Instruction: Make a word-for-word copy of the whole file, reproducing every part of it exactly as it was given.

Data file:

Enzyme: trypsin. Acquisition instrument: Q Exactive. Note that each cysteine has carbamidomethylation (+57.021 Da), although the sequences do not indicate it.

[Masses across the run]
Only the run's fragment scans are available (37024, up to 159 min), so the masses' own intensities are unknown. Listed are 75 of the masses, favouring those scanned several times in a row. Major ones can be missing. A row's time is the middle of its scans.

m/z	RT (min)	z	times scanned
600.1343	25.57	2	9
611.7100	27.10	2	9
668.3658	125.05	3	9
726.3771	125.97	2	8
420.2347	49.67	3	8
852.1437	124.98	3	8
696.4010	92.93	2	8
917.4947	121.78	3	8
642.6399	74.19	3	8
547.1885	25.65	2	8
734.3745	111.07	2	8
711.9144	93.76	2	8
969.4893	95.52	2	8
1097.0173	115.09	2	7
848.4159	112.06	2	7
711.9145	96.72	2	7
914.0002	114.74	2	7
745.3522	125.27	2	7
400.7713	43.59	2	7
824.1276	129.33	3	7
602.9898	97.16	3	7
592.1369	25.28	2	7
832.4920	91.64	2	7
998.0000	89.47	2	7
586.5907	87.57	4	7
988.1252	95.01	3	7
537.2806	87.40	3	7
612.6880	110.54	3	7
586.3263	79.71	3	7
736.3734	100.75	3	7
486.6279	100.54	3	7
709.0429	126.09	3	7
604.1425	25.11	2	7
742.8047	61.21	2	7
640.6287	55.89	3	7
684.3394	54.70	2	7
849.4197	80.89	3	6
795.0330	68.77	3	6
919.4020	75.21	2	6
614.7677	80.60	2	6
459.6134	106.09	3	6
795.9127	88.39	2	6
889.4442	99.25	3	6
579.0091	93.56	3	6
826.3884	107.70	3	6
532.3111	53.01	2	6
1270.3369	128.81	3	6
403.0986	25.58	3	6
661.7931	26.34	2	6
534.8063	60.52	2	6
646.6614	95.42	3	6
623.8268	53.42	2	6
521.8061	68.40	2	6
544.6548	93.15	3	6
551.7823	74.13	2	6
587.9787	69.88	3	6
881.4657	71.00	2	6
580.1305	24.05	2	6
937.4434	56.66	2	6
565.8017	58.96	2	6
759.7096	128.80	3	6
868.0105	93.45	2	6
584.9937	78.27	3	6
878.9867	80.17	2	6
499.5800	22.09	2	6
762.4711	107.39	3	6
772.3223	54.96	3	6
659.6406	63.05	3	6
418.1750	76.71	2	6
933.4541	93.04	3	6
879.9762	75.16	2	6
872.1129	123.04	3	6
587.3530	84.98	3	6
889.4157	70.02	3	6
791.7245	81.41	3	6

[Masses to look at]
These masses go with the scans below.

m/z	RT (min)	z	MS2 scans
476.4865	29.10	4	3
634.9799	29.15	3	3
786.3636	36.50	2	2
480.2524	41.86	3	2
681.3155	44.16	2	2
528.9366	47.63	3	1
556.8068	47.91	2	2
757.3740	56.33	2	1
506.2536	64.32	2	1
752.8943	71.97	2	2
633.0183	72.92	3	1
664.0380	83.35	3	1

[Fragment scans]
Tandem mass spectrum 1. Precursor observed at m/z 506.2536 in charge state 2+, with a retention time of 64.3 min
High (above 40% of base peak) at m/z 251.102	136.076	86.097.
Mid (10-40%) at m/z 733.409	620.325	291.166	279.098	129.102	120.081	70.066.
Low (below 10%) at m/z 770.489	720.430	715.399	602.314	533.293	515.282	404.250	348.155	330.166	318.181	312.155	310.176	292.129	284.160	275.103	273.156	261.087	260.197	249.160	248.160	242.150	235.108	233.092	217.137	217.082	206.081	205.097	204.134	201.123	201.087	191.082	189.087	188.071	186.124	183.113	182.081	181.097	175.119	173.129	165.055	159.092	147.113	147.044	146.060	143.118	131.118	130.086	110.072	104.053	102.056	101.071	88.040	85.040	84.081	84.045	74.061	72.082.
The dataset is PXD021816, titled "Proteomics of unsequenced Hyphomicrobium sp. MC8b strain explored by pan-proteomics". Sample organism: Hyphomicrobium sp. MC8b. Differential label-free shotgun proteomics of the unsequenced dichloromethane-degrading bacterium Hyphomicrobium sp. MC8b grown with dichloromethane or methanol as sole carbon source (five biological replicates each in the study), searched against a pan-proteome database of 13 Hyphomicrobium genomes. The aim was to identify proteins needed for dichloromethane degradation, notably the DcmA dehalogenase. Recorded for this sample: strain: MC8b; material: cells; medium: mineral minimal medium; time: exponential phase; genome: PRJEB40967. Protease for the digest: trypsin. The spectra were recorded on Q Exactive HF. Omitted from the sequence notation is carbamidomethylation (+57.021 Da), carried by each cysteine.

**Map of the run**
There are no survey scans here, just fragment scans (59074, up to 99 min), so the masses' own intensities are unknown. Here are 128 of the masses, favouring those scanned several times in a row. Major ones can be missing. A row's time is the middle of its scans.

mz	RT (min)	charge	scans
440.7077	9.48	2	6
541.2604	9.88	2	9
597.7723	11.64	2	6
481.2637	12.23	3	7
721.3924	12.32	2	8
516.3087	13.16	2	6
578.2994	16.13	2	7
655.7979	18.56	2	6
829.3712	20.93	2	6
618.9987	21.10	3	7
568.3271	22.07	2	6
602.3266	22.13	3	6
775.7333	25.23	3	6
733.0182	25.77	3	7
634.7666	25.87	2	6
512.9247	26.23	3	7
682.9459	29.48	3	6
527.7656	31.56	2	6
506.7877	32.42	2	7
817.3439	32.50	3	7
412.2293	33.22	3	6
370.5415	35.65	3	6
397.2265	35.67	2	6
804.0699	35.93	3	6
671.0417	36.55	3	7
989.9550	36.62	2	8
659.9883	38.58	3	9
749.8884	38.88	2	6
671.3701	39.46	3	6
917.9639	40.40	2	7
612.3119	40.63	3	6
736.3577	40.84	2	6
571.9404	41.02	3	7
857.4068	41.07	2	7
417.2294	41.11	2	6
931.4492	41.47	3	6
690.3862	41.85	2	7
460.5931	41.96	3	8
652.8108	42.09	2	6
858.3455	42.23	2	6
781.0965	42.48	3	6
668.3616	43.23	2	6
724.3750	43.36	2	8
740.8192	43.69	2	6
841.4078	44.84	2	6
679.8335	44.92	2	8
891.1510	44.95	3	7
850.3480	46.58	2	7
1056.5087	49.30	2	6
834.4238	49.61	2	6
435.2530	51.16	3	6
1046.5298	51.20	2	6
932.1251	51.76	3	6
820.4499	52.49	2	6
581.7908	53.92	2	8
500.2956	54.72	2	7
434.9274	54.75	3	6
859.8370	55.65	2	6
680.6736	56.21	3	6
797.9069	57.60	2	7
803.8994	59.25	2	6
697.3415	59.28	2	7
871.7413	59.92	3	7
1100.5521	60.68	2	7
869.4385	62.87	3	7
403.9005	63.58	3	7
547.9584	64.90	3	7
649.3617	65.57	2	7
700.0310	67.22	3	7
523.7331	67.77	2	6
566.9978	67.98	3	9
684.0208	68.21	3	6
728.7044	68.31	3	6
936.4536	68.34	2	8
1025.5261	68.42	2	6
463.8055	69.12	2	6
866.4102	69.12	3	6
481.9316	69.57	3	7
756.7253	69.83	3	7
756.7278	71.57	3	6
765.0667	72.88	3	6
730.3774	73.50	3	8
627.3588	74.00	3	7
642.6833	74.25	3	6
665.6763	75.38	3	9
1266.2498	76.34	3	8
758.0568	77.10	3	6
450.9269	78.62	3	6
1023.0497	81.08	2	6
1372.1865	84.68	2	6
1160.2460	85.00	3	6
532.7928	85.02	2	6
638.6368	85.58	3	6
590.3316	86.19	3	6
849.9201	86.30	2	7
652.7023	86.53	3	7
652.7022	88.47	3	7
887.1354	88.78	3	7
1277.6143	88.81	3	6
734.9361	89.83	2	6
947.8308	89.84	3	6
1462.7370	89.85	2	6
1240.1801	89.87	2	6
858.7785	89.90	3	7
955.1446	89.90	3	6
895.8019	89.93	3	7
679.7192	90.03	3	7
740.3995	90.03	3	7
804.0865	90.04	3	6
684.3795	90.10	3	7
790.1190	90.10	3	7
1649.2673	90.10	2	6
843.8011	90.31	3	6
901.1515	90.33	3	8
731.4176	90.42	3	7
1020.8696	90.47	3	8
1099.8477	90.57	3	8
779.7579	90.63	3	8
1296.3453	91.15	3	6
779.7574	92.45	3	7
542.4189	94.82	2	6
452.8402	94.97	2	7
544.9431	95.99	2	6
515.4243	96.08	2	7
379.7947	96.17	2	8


Enzyme: trypsin. Acquisition instrument: Q Exactive. Note that each cysteine has carbamidomethylation (+57.021 Da), although the sequences do not indicate it.

[Masses across the run]
Only the run's fragment scans are available (37024, up to 159 min), so the masses' own intensities are unknown. Listed are 75 of the masses, favouring those scanned several times in a row. Major ones can be missing. A row's time is the middle of its scans.

m/z	RT (min)	z	times scanned
600.1343	25.57	2	9
611.7100	27.10	2	9
668.3658	125.05	3	9
726.3771	125.97	2	8
420.2347	49.67	3	8
852.1437	124.98	3	8
696.4010	92.93	2	8
917.4947	121.78	3	8
642.6399	74.19	3	8
547.1885	25.65	2	8
734.3745	111.07	2	8
711.9144	93.76	2	8
969.4893	95.52	2	8
1097.0173	115.09	2	7
848.4159	112.06	2	7
711.9145	96.72	2	7
914.0002	114.74	2	7
745.3522	125.27	2	7
400.7713	43.59	2	7
824.1276	129.33	3	7
602.9898	97.16	3	7
592.1369	25.28	2	7
832.4920	91.64	2	7
998.0000	89.47	2	7
586.5907	87.57	4	7
988.1252	95.01	3	7
537.2806	87.40	3	7
612.6880	110.54	3	7
586.3263	79.71	3	7
736.3734	100.75	3	7
486.6279	100.54	3	7
709.0429	126.09	3	7
604.1425	25.11	2	7
742.8047	61.21	2	7
640.6287	55.89	3	7
684.3394	54.70	2	7
849.4197	80.89	3	6
795.0330	68.77	3	6
919.4020	75.21	2	6
614.7677	80.60	2	6
459.6134	106.09	3	6
795.9127	88.39	2	6
889.4442	99.25	3	6
579.0091	93.56	3	6
826.3884	107.70	3	6
532.3111	53.01	2	6
1270.3369	128.81	3	6
403.0986	25.58	3	6
661.7931	26.34	2	6
534.8063	60.52	2	6
646.6614	95.42	3	6
623.8268	53.42	2	6
521.8061	68.40	2	6
544.6548	93.15	3	6
551.7823	74.13	2	6
587.9787	69.88	3	6
881.4657	71.00	2	6
580.1305	24.05	2	6
937.4434	56.66	2	6
565.8017	58.96	2	6
759.7096	128.80	3	6
868.0105	93.45	2	6
584.9937	78.27	3	6
878.9867	80.17	2	6
499.5800	22.09	2	6
762.4711	107.39	3	6
772.3223	54.96	3	6
659.6406	63.05	3	6
418.1750	76.71	2	6
933.4541	93.04	3	6
879.9762	75.16	2	6
872.1129	123.04	3	6
587.3530	84.98	3	6
889.4157	70.02	3	6
791.7245	81.41	3	6

[Masses to look at]
These masses go with the scans below.

m/z	RT (min)	z	MS2 scans
476.4865	29.10	4	3
634.9799	29.15	3	3
786.3636	36.50	2	2
480.2524	41.86	3	2
681.3155	44.16	2	2
528.9366	47.63	3	1
556.8068	47.91	2	2
757.3740	56.33	2	1
506.2536	64.32	2	1
752.8943	71.97	2	2
633.0183	72.92	3	1
664.0380	83.35	3	1

[Fragment scans]
Tandem mass spectrum 1. Precursor observed at m/z 506.2536 in charge state 2+, with a retention time of 64.3 min
High (above 40% of base peak) at m/z 251.102	136.076	86.097.
Mid (10-40%) at m/z 733.409	620.325	291.166	279.098	129.102	120.081	70.066.
Low (below 10%) at m/z 770.489	720.430	715.399	602.314	533.293	515.282	404.250	348.155	330.166	318.181	312.155	310.176	292.129	284.160	275.103	273.156	261.087	260.197	249.160	248.160	242.150	235.108	233.092	217.137	217.082	206.081	205.097	204.134	201.123	201.087	191.082	189.087	188.071	186.124	183.113	182.081	181.097	175.119	173.129	165.055	159.092	147.113	147.044	146.060	143.118	131.118	130.086	110.072	104.053	102.056	101.071	88.040	85.040	84.081	84.045	74.061	72.082.
The dataset is PXD021816, titled "Proteomics of unsequenced Hyphomicrobium sp. MC8b strain explored by pan-proteomics". Sample organism: Hyphomicrobium sp. MC8b. Differential label-free shotgun proteomics of the unsequenced dichloromethane-degrading bacterium Hyphomicrobium sp. MC8b grown with dichloromethane or methanol as sole carbon source (five biological replicates each in the study), searched against a pan-proteome database of 13 Hyphomicrobium genomes. The aim was to identify proteins needed for dichloromethane degradation, notably the DcmA dehalogenase. Recorded for this sample: strain: MC8b; material: cells; medium: mineral minimal medium; time: exponential phase; genome: PRJEB40967. Protease for the digest: trypsin. The spectra were recorded on Q Exactive HF. Omitted from the sequence notation is carbamidomethylation (+57.021 Da), carried by each cysteine.

**Map of the run**
There are no survey scans here, just fragment scans (59074, up to 99 min), so the masses' own intensities are unknown. Here are 128 of the masses, favouring those scanned several times in a row. Major ones can be missing. A row's time is the middle of its scans.

mz	RT (min)	charge	scans
440.7077	9.48	2	6
541.2604	9.88	2	9
597.7723	11.64	2	6
481.2637	12.23	3	7
721.3924	12.32	2	8
516.3087	13.16	2	6
578.2994	16.13	2	7
655.7979	18.56	2	6
829.3712	20.93	2	6
618.9987	21.10	3	7
568.3271	22.07	2	6
602.3266	22.13	3	6
775.7333	25.23	3	6
733.0182	25.77	3	7
634.7666	25.87	2	6
512.9247	26.23	3	7
682.9459	29.48	3	6
527.7656	31.56	2	6
506.7877	32.42	2	7
817.3439	32.50	3	7
412.2293	33.22	3	6
370.5415	35.65	3	6
397.2265	35.67	2	6
804.0699	35.93	3	6
671.0417	36.55	3	7
989.9550	36.62	2	8
659.9883	38.58	3	9
749.8884	38.88	2	6
671.3701	39.46	3	6
917.9639	40.40	2	7
612.3119	40.63	3	6
736.3577	40.84	2	6
571.9404	41.02	3	7
857.4068	41.07	2	7
417.2294	41.11	2	6
931.4492	41.47	3	6
690.3862	41.85	2	7
460.5931	41.96	3	8
652.8108	42.09	2	6
858.3455	42.23	2	6
781.0965	42.48	3	6
668.3616	43.23	2	6
724.3750	43.36	2	8
740.8192	43.69	2	6
841.4078	44.84	2	6
679.8335	44.92	2	8
891.1510	44.95	3	7
850.3480	46.58	2	7
1056.5087	49.30	2	6
834.4238	49.61	2	6
435.2530	51.16	3	6
1046.5298	51.20	2	6
932.1251	51.76	3	6
820.4499	52.49	2	6
581.7908	53.92	2	8
500.2956	54.72	2	7
434.9274	54.75	3	6
859.8370	55.65	2	6
680.6736	56.21	3	6
797.9069	57.60	2	7
803.8994	59.25	2	6
697.3415	59.28	2	7
871.7413	59.92	3	7
1100.5521	60.68	2	7
869.4385	62.87	3	7
403.9005	63.58	3	7
547.9584	64.90	3	7
649.3617	65.57	2	7
700.0310	67.22	3	7
523.7331	67.77	2	6
566.9978	67.98	3	9
684.0208	68.21	3	6
728.7044	68.31	3	6
936.4536	68.34	2	8
1025.5261	68.42	2	6
463.8055	69.12	2	6
866.4102	69.12	3	6
481.9316	69.57	3	7
756.7253	69.83	3	7
756.7278	71.57	3	6
765.0667	72.88	3	6
730.3774	73.50	3	8
627.3588	74.00	3	7
642.6833	74.25	3	6
665.6763	75.38	3	9
1266.2498	76.34	3	8
758.0568	77.10	3	6
450.9269	78.62	3	6
1023.0497	81.08	2	6
1372.1865	84.68	2	6
1160.2460	85.00	3	6
532.7928	85.02	2	6
638.6368	85.58	3	6
590.3316	86.19	3	6
849.9201	86.30	2	7
652.7023	86.53	3	7
652.7022	88.47	3	7
887.1354	88.78	3	7
1277.6143	88.81	3	6
734.9361	89.83	2	6
947.8308	89.84	3	6
1462.7370	89.85	2	6
1240.1801	89.87	2	6
858.7785	89.90	3	7
955.1446	89.90	3	6
895.8019	89.93	3	7
679.7192	90.03	3	7
740.3995	90.03	3	7
804.0865	90.04	3	6
684.3795	90.10	3	7
790.1190	90.10	3	7
1649.2673	90.10	2	6
843.8011	90.31	3	6
901.1515	90.33	3	8
731.4176	90.42	3	7
1020.8696	90.47	3	8
1099.8477	90.57	3	8
779.7579	90.63	3	8
1296.3453	91.15	3	6
779.7574	92.45	3	7
542.4189	94.82	2	6
452.8402	94.97	2	7
544.9431	95.99	2	6
515.4243	96.08	2	7
379.7947	96.17	2	8